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Stress is one of the most reliable predictors of early-onset obesity and early death, Elissa Epel
Tuesday, June 19, 2012 11:30 am Email this article
"One of the biggest, most reliable predictors of early-onset [obesity] and [death] is through the stress pathway," notes Elissa Epel from the Center for Obesity Assessment, Study and Treatment, University of California, San Francisco in the 7-part video series called “The Skinny on Obesity” (Episode 6).
Numerous models show stress matters
Both animal and human models show stress matters
“There are now many models, from animal models to human models, showing that stress matters, Epel notes.
High stress shifts behavior
High stress shifts behavior, increases appetite, and is related to obesity
“High stress shifts behavior, our appetite, stimulates overeating, and is related to both insulin resistance, metabolic syndrome, and general obesity.
Stress increases appetite for biological reasons
Stress increases appetite and holds onto calories for biological reasons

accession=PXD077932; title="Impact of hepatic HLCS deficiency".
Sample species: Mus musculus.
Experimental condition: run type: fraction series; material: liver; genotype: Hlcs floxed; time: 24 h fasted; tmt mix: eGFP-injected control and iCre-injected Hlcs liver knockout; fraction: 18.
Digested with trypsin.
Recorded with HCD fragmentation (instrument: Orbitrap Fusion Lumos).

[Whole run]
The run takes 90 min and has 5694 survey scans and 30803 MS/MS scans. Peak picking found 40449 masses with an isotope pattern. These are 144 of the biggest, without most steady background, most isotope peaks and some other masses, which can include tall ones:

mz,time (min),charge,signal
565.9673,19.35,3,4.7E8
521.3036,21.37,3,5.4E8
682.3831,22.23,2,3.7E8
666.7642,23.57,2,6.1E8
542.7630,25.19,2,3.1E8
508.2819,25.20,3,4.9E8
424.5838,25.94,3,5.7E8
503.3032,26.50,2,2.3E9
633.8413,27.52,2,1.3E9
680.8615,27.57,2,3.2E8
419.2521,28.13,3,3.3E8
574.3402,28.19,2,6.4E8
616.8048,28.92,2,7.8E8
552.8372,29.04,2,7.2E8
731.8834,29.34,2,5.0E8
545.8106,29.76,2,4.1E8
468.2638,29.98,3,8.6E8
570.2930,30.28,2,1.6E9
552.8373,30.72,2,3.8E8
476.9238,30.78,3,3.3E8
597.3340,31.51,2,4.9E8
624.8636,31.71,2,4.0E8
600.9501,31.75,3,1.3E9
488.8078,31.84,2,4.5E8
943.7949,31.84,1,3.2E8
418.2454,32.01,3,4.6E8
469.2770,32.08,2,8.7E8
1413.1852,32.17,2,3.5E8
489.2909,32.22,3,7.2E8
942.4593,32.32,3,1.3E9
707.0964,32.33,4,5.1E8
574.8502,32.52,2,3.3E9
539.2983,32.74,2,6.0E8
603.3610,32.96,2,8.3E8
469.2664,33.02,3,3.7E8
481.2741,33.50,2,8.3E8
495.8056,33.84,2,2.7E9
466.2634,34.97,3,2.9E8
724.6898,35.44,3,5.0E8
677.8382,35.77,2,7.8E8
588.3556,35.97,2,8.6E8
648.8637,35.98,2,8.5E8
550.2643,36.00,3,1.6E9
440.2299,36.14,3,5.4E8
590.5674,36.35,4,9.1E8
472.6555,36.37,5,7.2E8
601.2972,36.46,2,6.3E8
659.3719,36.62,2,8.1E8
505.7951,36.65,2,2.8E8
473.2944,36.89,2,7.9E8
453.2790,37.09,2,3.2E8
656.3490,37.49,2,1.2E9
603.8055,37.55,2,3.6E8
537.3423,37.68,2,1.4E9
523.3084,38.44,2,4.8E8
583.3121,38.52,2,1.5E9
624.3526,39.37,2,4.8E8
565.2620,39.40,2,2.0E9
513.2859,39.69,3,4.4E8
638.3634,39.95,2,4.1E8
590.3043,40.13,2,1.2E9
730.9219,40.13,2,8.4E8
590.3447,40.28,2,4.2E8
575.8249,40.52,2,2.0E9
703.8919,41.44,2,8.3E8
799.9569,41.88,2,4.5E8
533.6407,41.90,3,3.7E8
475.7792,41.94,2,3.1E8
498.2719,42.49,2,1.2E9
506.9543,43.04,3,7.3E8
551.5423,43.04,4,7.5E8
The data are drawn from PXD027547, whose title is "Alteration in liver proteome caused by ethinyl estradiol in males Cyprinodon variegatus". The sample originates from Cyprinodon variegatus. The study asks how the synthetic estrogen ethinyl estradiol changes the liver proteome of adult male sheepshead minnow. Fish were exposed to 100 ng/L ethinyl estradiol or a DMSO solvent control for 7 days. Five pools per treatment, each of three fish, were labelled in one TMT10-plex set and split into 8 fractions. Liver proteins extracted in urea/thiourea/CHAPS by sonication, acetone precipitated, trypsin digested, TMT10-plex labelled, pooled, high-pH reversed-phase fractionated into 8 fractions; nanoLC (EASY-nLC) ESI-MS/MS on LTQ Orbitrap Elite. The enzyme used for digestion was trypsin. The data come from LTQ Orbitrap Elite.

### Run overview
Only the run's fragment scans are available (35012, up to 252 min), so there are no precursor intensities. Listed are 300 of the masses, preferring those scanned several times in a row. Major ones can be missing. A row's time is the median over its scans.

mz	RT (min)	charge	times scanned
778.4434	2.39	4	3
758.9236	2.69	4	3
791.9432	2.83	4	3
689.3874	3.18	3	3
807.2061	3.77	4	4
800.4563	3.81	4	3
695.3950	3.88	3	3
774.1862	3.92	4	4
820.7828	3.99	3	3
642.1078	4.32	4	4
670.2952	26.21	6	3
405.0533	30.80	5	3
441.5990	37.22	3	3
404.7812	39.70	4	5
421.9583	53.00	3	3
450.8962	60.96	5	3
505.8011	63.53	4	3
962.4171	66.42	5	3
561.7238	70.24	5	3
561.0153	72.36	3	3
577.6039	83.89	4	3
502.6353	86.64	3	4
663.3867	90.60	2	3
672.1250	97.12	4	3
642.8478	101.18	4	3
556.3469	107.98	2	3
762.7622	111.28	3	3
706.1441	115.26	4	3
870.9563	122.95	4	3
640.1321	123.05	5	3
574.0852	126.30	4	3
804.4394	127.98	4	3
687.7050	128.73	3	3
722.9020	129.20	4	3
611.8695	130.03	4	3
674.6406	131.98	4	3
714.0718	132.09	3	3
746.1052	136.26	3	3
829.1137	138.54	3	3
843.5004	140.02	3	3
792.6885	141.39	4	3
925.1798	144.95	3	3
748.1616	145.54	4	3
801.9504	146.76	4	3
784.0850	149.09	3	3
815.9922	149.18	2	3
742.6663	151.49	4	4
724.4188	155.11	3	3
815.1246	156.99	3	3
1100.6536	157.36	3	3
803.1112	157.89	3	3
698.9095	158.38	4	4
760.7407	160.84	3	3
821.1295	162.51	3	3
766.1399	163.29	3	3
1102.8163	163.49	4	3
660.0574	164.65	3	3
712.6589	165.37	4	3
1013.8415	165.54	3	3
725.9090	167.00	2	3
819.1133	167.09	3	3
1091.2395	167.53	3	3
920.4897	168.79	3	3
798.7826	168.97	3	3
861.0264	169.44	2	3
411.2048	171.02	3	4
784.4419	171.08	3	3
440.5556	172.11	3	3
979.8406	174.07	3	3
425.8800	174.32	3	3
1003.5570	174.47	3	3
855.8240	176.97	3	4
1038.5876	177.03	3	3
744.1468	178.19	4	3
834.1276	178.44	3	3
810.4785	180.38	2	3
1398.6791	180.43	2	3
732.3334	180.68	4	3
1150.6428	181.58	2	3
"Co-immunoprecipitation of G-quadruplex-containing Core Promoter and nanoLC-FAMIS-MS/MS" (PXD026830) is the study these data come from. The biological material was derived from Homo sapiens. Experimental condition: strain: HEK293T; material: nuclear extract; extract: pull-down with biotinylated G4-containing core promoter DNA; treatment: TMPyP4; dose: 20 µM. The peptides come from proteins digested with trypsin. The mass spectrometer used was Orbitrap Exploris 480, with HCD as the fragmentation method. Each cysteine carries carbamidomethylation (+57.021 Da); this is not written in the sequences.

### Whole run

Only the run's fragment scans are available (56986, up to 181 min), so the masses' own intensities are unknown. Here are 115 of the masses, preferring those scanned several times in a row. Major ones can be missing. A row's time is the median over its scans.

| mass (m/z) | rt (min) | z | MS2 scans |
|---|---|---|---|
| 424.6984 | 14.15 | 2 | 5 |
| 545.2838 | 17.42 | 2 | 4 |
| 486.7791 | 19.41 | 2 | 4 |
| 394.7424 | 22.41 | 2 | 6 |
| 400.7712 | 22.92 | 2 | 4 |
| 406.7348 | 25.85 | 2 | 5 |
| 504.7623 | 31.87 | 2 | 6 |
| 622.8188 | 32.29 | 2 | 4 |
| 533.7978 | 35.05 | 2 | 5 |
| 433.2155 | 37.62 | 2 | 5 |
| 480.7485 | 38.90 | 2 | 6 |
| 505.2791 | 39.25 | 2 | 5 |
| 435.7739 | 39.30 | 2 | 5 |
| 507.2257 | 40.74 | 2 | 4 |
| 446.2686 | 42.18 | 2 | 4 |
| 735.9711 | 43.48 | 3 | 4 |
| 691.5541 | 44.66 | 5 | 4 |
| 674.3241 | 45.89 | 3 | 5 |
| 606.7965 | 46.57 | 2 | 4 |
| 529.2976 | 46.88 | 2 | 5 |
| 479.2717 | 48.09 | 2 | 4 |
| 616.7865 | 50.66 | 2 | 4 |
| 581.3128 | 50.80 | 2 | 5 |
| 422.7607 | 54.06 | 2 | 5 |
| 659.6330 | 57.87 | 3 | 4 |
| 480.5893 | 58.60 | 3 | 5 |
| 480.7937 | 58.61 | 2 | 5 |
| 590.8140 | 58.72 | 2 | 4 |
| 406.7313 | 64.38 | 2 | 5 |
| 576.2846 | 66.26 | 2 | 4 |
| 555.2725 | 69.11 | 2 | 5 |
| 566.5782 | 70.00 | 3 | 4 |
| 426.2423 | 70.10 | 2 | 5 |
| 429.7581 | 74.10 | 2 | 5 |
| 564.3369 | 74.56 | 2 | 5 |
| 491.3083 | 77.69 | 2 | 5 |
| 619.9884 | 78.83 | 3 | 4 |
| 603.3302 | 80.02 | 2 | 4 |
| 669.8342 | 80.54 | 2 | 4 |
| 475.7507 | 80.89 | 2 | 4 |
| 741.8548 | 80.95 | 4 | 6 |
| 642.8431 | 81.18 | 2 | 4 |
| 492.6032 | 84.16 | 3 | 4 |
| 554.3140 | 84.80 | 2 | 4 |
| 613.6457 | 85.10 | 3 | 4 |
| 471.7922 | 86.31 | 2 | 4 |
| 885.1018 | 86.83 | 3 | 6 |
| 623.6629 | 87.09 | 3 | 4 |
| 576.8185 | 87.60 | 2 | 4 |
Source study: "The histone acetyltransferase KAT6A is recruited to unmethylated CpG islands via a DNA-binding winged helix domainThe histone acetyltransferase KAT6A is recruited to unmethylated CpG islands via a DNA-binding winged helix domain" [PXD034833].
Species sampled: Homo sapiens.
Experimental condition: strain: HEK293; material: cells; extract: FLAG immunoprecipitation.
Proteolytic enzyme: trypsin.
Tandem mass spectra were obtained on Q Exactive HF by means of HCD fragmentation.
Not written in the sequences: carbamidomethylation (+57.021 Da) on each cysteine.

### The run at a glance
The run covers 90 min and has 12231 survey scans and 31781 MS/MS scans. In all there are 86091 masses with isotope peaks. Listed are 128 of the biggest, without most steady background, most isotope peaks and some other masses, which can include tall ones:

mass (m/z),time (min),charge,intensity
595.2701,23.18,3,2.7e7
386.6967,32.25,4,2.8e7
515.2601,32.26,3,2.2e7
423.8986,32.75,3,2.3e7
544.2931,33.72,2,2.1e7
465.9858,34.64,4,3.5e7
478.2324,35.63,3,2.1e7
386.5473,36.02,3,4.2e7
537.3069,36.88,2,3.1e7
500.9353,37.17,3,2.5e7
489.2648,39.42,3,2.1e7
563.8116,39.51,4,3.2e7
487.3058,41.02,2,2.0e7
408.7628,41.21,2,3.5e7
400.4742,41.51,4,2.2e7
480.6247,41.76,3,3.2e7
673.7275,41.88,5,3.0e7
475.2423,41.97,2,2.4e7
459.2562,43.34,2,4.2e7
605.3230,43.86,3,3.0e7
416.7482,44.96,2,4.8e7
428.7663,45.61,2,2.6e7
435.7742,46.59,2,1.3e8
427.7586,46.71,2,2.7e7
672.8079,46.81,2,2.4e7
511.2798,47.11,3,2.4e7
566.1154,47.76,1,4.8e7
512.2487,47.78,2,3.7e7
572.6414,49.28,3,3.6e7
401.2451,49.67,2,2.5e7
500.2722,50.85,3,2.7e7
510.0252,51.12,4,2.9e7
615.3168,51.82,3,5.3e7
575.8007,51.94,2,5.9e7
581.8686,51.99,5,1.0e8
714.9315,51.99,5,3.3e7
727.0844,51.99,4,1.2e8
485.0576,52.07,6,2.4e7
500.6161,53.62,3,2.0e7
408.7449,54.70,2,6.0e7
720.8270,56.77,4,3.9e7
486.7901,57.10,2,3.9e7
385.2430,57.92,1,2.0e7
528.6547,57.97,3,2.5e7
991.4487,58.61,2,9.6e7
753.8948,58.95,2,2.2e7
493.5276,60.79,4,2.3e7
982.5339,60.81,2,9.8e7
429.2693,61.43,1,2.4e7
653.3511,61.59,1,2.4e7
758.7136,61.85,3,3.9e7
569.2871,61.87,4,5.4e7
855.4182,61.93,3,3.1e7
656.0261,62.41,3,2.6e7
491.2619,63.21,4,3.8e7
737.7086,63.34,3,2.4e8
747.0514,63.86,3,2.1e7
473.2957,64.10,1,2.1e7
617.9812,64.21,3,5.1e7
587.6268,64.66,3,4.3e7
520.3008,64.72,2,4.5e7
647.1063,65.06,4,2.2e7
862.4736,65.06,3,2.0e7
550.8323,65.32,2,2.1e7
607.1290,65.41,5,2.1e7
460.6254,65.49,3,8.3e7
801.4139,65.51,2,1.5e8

“Under stress, whether it’s stress threatening in a job, being confronted with medical care bills…
“There are a number of stressors that are really threatening to us, and under these conditions, it only makes sense, biologically, that eventually we would reach for those comfort foods to calm us down, but also to hold onto those calories and be ready for the next assault,” notes Barbara Laraia from the Center for Obesity Assessment, Study and Treatment, University of California, San Francisco.
“We see this in middle-income families, low-income families, and it depends on one’s biology and the food environment.
Stress causes accumulation of fat
Most of us will accumulate fat under stress chronic stress
“Most of us will accumulate fat under these conditions.”
Robert Lustig, MD. The The Skinny on Obesity, Episode 6.
UCTV Prime: The Skinny on Obesity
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